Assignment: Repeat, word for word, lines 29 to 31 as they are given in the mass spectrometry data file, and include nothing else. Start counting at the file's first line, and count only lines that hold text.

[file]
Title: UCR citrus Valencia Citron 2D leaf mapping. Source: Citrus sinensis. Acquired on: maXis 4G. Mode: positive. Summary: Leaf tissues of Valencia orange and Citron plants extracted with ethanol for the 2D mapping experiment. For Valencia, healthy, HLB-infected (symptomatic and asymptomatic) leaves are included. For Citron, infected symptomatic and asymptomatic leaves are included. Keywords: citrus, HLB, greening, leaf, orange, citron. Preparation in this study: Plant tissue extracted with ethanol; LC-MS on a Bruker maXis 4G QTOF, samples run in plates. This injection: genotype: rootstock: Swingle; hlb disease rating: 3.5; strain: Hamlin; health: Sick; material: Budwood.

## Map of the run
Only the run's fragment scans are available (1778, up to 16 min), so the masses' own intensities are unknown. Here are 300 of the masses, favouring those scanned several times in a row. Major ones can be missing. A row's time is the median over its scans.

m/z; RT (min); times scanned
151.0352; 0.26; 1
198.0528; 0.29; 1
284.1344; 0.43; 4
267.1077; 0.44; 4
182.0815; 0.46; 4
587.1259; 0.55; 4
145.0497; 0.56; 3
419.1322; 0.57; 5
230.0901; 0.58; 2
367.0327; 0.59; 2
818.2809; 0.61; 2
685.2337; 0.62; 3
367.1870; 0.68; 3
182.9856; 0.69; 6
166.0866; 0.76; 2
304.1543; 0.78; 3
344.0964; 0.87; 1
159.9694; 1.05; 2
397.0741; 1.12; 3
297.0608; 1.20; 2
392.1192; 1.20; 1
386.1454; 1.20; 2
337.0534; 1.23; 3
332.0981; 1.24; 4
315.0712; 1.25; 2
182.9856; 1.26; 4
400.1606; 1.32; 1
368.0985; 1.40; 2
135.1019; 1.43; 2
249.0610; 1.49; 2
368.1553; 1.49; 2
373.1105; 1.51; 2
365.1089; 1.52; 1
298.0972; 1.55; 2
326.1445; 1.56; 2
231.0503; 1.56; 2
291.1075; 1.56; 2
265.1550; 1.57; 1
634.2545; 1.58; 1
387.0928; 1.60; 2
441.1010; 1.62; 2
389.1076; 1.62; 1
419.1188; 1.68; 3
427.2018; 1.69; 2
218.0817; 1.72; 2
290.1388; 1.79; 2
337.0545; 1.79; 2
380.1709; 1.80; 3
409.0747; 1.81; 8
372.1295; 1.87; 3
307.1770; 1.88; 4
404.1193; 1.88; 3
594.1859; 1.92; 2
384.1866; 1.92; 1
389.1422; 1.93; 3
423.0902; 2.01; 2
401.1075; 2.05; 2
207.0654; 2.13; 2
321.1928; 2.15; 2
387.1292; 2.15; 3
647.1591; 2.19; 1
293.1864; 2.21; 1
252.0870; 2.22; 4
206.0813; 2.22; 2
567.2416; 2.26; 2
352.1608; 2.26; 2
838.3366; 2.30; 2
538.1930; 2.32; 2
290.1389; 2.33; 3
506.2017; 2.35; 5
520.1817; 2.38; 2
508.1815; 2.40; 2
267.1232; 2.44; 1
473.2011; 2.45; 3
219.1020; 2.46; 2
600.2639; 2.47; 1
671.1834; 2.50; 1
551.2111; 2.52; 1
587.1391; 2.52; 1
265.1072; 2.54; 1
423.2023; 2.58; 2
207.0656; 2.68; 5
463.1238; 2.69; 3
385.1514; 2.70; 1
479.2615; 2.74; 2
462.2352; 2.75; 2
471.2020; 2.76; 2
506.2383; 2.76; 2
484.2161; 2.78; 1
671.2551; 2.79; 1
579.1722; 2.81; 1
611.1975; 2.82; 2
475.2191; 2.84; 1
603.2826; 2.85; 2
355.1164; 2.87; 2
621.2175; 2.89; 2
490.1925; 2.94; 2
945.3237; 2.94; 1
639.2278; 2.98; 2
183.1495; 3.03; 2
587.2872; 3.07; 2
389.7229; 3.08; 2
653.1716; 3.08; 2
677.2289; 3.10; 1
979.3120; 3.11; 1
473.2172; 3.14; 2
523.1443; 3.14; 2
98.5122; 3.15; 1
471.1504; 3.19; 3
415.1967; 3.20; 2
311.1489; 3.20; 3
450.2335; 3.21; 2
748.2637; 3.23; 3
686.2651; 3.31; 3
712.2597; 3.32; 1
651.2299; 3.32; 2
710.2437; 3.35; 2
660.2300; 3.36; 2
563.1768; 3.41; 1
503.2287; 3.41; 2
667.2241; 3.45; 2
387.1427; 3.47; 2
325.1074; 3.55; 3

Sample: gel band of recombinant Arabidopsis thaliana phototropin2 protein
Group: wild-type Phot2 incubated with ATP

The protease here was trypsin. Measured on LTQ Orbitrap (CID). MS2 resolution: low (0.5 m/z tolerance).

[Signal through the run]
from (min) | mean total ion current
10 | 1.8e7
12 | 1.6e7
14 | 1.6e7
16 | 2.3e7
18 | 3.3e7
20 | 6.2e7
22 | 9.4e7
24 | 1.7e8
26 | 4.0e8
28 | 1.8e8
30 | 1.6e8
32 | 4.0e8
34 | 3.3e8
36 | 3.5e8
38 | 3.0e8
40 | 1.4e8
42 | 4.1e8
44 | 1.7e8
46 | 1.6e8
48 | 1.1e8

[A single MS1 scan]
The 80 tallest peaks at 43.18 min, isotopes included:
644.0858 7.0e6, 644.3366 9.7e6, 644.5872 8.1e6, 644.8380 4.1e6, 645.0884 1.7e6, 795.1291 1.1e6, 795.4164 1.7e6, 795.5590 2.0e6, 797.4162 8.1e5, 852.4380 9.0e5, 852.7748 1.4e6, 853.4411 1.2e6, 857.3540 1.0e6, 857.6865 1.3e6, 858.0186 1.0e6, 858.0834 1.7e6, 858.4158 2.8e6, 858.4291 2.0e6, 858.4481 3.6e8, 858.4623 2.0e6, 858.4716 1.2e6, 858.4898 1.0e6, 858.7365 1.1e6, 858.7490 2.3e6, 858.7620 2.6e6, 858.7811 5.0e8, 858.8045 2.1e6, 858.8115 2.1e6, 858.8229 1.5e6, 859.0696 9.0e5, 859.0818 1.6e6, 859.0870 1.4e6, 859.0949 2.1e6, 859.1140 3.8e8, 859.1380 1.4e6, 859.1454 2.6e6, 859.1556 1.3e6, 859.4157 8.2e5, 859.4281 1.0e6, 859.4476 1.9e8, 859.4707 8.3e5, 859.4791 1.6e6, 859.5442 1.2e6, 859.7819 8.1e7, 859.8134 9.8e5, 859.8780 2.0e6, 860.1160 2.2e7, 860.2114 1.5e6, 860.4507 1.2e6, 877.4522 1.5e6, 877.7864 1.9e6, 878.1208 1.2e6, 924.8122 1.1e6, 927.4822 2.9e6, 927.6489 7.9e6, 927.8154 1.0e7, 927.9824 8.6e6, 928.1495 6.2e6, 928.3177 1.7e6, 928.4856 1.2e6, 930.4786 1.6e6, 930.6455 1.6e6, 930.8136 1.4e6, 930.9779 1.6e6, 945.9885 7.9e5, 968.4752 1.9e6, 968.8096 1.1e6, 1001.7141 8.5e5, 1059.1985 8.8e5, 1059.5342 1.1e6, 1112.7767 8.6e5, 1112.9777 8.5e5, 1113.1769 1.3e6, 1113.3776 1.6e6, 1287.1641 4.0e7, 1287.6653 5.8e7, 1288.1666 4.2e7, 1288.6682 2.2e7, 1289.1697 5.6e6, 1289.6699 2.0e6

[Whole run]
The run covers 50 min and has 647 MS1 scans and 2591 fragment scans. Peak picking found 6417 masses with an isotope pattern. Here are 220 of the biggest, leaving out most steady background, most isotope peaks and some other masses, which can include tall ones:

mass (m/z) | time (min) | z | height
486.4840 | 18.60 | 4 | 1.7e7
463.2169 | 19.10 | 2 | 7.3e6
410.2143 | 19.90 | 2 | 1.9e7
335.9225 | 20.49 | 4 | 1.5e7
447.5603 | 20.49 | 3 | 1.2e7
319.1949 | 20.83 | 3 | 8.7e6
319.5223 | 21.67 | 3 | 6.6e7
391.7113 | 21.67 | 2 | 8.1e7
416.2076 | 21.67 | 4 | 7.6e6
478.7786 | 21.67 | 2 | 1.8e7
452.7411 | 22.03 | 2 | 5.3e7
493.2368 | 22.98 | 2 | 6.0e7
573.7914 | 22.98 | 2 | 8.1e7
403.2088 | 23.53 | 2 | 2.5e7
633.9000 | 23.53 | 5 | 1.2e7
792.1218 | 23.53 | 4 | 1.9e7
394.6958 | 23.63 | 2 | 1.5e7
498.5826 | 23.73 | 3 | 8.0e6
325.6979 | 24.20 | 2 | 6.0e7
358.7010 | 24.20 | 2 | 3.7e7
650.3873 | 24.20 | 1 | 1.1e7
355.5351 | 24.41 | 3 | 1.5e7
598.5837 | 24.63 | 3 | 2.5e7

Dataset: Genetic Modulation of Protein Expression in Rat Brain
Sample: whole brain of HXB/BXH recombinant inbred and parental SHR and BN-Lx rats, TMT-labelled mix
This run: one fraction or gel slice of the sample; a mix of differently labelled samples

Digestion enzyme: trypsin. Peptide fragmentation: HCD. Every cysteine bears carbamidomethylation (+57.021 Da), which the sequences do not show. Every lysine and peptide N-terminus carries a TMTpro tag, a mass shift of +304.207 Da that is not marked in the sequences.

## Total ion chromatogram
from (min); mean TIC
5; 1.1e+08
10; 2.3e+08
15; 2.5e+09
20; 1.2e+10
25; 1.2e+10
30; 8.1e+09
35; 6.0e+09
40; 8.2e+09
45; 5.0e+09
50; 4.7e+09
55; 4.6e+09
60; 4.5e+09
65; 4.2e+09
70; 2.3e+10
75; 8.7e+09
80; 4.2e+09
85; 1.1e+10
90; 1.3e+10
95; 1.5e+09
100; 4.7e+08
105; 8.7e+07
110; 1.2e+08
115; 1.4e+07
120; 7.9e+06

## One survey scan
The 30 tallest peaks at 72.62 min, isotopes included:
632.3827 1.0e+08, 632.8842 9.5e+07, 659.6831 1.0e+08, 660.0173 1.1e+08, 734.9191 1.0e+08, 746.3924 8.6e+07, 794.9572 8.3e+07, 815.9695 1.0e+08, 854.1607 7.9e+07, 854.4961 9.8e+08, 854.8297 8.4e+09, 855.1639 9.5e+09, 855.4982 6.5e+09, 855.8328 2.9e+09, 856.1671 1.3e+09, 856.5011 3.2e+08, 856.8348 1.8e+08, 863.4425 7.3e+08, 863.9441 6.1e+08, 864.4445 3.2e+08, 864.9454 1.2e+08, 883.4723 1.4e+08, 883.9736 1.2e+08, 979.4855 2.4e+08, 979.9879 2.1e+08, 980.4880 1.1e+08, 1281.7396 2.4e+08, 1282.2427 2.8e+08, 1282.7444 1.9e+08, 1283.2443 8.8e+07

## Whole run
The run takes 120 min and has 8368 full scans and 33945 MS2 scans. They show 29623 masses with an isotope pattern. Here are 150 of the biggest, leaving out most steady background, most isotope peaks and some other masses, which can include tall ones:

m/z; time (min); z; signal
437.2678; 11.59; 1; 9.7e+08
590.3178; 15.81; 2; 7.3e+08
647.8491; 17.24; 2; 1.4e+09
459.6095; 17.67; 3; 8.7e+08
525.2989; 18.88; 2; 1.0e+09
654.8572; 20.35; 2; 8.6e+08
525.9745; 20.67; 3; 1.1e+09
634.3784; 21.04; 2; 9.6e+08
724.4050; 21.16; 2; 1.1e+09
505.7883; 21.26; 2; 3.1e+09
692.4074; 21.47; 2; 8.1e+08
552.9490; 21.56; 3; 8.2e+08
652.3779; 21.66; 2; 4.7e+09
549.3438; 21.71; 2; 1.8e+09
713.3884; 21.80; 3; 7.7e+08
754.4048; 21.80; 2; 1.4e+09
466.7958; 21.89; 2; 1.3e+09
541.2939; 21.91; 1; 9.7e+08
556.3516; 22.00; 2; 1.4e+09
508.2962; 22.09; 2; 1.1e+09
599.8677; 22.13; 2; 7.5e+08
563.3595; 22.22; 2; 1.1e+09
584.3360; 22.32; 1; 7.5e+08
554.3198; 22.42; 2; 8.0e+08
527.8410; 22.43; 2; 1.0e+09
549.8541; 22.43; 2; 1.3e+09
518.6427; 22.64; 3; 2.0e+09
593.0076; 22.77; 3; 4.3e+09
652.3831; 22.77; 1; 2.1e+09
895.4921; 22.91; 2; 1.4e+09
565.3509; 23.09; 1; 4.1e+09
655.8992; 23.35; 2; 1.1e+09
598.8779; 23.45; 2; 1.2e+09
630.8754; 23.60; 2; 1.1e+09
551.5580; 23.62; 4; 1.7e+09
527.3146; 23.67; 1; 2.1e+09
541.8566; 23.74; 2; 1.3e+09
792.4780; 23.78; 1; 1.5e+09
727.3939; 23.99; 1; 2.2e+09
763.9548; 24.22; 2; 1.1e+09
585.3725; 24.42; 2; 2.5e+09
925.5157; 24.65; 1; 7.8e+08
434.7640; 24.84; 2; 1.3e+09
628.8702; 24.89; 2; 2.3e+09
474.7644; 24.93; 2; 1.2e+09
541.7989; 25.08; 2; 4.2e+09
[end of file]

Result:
315.0712; 1.25; 2
182.9856; 1.26; 4
400.1606; 1.32; 1